In mid-December, I was diagnosed with COVID, and as a person with asthma, I have been struggling mightily since then. I had been improving slowly for nearly two months, but due to winter weather inversion, Pittsburgh had some of the worst air quality in the nation for the past several weeks.
So I’ve decided to go out to Montana to stay with friends, continue my recovery, and take on union busting in America’s landmark national park: Yellowstone.
In Yellowstone, seasonal winter guides; pay is precariously based on daily demand for tours and unpredictable scheduling. Yellowstone guides have been trying to union organize now for two years and faced illegal firings and intimidations. Some Yellowstone guides even have been thrown out of company housing in the middle of the winter.
Blacklisting is common when workers speak out against guides, who get fired for organizing, have a tough time finding work elsewhere in the small world of travel guides that fuels tourism in Yellowstone.
Furthermore, in nearby places like Bozeman, Montana, near the entrance to Yellowstone, rents have skyrocketed from increasing Airbnb rentals and second homeowners who live there only seasonally.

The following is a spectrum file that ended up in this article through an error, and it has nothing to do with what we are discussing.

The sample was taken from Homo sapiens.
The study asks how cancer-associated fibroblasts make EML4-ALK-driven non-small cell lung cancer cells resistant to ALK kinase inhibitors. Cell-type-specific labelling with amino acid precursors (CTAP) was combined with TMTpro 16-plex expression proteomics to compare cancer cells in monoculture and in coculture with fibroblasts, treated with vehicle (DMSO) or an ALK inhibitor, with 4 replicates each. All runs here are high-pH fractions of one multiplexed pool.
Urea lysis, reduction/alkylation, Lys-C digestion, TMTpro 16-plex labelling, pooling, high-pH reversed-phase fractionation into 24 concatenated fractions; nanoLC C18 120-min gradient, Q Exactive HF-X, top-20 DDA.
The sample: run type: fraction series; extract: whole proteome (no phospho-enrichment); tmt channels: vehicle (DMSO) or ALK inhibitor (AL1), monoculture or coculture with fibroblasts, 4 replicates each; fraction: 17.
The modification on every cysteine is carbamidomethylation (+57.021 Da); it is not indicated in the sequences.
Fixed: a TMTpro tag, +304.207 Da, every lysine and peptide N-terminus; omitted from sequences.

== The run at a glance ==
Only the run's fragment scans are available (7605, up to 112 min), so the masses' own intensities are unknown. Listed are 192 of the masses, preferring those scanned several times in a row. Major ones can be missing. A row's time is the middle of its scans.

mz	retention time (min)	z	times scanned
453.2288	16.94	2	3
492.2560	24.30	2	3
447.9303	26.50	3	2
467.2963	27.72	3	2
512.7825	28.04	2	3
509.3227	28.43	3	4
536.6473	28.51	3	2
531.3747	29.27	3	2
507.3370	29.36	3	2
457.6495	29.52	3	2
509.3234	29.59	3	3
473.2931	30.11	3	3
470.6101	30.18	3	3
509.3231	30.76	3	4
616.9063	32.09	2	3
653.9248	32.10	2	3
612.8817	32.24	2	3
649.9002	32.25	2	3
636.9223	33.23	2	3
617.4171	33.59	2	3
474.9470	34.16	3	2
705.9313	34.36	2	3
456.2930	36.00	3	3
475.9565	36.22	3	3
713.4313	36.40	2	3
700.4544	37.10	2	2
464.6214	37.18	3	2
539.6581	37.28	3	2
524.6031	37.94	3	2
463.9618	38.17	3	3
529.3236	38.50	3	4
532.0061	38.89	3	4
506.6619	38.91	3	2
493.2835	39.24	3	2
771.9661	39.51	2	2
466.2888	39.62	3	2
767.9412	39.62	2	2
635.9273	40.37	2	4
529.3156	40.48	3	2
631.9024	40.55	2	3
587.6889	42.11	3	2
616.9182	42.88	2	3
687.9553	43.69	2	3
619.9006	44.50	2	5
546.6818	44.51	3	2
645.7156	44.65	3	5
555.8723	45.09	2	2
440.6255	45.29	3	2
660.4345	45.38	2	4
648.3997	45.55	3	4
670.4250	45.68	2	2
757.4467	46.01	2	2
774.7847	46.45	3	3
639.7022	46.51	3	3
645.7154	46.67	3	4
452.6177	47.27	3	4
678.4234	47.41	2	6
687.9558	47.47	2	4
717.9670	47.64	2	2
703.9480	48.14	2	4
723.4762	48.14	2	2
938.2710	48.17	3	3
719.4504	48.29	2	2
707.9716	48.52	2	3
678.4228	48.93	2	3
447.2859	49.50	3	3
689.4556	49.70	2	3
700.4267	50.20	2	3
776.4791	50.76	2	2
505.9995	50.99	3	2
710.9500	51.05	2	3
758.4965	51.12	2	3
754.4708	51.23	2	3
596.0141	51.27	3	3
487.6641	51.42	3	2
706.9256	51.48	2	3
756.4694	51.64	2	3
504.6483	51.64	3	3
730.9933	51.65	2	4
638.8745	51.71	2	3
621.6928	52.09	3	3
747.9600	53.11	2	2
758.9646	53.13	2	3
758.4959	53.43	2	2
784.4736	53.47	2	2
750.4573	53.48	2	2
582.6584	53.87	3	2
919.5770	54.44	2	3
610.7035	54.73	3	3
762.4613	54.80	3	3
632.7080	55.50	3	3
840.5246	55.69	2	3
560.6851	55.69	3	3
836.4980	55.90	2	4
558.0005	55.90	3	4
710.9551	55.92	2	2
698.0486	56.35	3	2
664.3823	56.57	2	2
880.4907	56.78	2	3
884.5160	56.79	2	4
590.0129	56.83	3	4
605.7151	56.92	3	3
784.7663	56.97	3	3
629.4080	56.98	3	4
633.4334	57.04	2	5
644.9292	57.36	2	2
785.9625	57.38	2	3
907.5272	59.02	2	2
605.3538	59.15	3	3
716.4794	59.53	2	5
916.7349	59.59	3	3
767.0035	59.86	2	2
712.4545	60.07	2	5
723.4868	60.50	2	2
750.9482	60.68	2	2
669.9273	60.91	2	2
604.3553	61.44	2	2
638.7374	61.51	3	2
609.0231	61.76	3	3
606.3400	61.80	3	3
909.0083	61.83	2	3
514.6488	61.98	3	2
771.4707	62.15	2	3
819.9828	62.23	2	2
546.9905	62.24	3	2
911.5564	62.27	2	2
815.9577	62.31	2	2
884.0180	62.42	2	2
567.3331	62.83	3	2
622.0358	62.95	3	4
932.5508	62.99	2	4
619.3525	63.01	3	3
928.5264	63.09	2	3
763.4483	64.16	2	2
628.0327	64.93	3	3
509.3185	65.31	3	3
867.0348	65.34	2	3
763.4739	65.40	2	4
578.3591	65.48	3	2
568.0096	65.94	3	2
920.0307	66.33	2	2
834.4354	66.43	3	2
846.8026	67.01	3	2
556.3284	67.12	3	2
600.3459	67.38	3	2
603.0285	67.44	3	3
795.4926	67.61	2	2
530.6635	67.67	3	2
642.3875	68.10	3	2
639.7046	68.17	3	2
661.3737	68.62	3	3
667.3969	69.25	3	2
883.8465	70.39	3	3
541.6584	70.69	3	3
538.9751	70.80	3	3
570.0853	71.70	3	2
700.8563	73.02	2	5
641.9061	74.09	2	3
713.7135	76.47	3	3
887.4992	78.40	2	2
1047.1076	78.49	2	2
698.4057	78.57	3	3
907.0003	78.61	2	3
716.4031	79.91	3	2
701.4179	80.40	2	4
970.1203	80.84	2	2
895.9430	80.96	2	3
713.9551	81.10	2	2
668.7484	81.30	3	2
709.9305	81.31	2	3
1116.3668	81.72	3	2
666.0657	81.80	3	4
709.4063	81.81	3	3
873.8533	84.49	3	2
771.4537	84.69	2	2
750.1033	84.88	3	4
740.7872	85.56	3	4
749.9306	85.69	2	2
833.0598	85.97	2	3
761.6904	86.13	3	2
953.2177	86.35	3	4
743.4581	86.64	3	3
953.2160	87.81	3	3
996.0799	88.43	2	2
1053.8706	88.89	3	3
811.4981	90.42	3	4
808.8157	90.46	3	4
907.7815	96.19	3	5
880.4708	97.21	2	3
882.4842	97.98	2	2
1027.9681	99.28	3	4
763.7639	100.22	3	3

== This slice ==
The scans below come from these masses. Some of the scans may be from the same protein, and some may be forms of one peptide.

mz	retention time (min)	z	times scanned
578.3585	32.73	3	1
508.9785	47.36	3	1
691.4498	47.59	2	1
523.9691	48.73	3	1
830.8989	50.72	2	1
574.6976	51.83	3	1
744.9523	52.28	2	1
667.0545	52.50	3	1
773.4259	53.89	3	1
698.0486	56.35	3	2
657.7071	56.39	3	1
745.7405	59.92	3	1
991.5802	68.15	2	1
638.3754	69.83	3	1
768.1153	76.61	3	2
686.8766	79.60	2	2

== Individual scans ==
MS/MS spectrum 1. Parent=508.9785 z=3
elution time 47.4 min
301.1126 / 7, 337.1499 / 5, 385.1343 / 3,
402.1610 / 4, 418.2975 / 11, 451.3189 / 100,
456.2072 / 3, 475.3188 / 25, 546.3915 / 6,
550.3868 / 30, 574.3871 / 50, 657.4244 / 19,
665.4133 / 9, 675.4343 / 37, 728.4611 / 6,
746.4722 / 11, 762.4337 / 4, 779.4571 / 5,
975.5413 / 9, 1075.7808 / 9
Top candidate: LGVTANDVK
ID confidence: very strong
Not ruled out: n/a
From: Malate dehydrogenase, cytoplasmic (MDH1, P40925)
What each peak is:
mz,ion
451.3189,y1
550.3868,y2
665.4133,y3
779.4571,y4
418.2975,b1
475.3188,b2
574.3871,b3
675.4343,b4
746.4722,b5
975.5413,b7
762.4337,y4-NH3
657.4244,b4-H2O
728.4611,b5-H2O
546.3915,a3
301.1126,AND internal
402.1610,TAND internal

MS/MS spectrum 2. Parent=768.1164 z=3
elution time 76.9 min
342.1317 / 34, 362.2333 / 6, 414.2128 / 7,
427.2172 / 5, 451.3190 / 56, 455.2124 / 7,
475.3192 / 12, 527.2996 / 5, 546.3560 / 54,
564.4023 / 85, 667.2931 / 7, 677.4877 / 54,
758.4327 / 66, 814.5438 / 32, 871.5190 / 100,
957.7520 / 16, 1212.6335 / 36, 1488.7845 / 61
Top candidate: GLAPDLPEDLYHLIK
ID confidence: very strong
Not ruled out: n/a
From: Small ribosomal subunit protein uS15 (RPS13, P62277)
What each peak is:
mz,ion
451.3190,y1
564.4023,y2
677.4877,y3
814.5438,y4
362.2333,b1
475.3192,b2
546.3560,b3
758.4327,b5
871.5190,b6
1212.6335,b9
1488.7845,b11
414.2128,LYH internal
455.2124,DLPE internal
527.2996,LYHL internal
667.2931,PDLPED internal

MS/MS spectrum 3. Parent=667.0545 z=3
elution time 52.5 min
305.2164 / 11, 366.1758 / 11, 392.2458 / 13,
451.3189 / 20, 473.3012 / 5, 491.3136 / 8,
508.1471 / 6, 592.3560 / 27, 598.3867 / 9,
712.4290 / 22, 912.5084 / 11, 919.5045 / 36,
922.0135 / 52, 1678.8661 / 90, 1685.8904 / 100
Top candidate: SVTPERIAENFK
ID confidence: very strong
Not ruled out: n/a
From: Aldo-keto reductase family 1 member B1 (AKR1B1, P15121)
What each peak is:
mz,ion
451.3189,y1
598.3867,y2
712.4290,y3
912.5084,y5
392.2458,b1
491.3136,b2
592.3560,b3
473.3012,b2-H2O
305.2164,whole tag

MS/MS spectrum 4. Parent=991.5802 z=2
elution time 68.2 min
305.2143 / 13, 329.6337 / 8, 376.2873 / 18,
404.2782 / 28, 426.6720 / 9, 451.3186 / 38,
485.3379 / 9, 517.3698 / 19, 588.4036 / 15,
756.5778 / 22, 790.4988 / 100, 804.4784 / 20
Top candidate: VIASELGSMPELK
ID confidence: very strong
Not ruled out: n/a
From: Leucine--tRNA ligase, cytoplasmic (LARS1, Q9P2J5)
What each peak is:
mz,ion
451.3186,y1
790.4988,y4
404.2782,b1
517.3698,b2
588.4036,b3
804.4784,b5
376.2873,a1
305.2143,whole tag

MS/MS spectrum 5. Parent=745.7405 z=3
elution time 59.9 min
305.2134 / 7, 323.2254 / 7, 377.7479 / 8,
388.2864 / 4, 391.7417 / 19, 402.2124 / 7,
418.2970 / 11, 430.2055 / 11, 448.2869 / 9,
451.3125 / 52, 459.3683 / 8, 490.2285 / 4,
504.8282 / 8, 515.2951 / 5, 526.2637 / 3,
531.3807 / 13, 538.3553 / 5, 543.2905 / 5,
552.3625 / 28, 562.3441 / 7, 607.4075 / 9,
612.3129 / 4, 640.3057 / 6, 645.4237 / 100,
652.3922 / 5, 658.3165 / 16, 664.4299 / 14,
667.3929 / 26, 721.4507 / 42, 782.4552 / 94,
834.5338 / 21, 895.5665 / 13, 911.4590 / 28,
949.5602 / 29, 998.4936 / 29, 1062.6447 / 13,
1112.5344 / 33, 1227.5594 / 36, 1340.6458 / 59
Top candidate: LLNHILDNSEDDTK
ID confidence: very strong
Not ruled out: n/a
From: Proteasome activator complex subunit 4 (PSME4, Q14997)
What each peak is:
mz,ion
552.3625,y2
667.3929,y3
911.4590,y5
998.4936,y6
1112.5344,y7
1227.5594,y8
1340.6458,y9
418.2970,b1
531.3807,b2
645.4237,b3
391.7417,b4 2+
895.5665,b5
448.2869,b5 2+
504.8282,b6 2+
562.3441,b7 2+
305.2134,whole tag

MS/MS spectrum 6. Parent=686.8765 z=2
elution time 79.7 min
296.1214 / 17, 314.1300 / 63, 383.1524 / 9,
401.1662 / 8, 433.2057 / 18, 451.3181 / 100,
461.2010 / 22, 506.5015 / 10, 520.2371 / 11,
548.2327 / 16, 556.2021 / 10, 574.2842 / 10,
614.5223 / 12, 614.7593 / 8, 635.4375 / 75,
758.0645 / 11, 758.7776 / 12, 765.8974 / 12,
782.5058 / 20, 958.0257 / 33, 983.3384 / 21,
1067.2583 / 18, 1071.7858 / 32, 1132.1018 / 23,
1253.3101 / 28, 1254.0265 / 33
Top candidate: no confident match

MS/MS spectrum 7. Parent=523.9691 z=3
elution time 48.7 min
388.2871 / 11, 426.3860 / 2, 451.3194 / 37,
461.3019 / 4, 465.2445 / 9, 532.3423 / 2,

The average cost of a one-bedroom apartment in Bozeman is now $1,750-a-month, according to the site Zumper. Many service workers and teachers have had to move farther away and commute more than an hour to get to work.
With the pandemic, there has been a massive upsurge of organizing in Bozeman. Restaurant workers are organizing for the first time and demanding fair pay while facing stiff resistance to their organizing.
The corporate media around Yellowstone has completely neglected these struggles, and it’s time for a publication like Payday to expose them. Given our past track record, it’s likely that the national media will follow our lead.
In 2021, The Washington Post cited our work tracking strikes in a front-page cover story. The New York Times described us as a publication with “new energy.” PBS American Portrait profiled our work tracking the strike wave. Esquire described our work as “invaluable.”
We want to tell the story of workers fighting back in the shadows of America’s national parks, but we need your support.
The new Missoula-based outlet, LaborLab, is kindly hosting my trip. They picked up my plane ticket tab and helped arrange my housing. LaborLab launched late last year to track where union busters are working across the country.
So far this year, Labor Lab has tracked over 70 union-busting campaigns in an easy-to-use Union Buster tracker. Their tracker has already drawn the attention of publications like The Boston Globe.
We will be working with LaborLab on ways that we can collaborate and work together to build new media institutions to cover the labor movement.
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Thanks for all the support.
Love & Solidarity,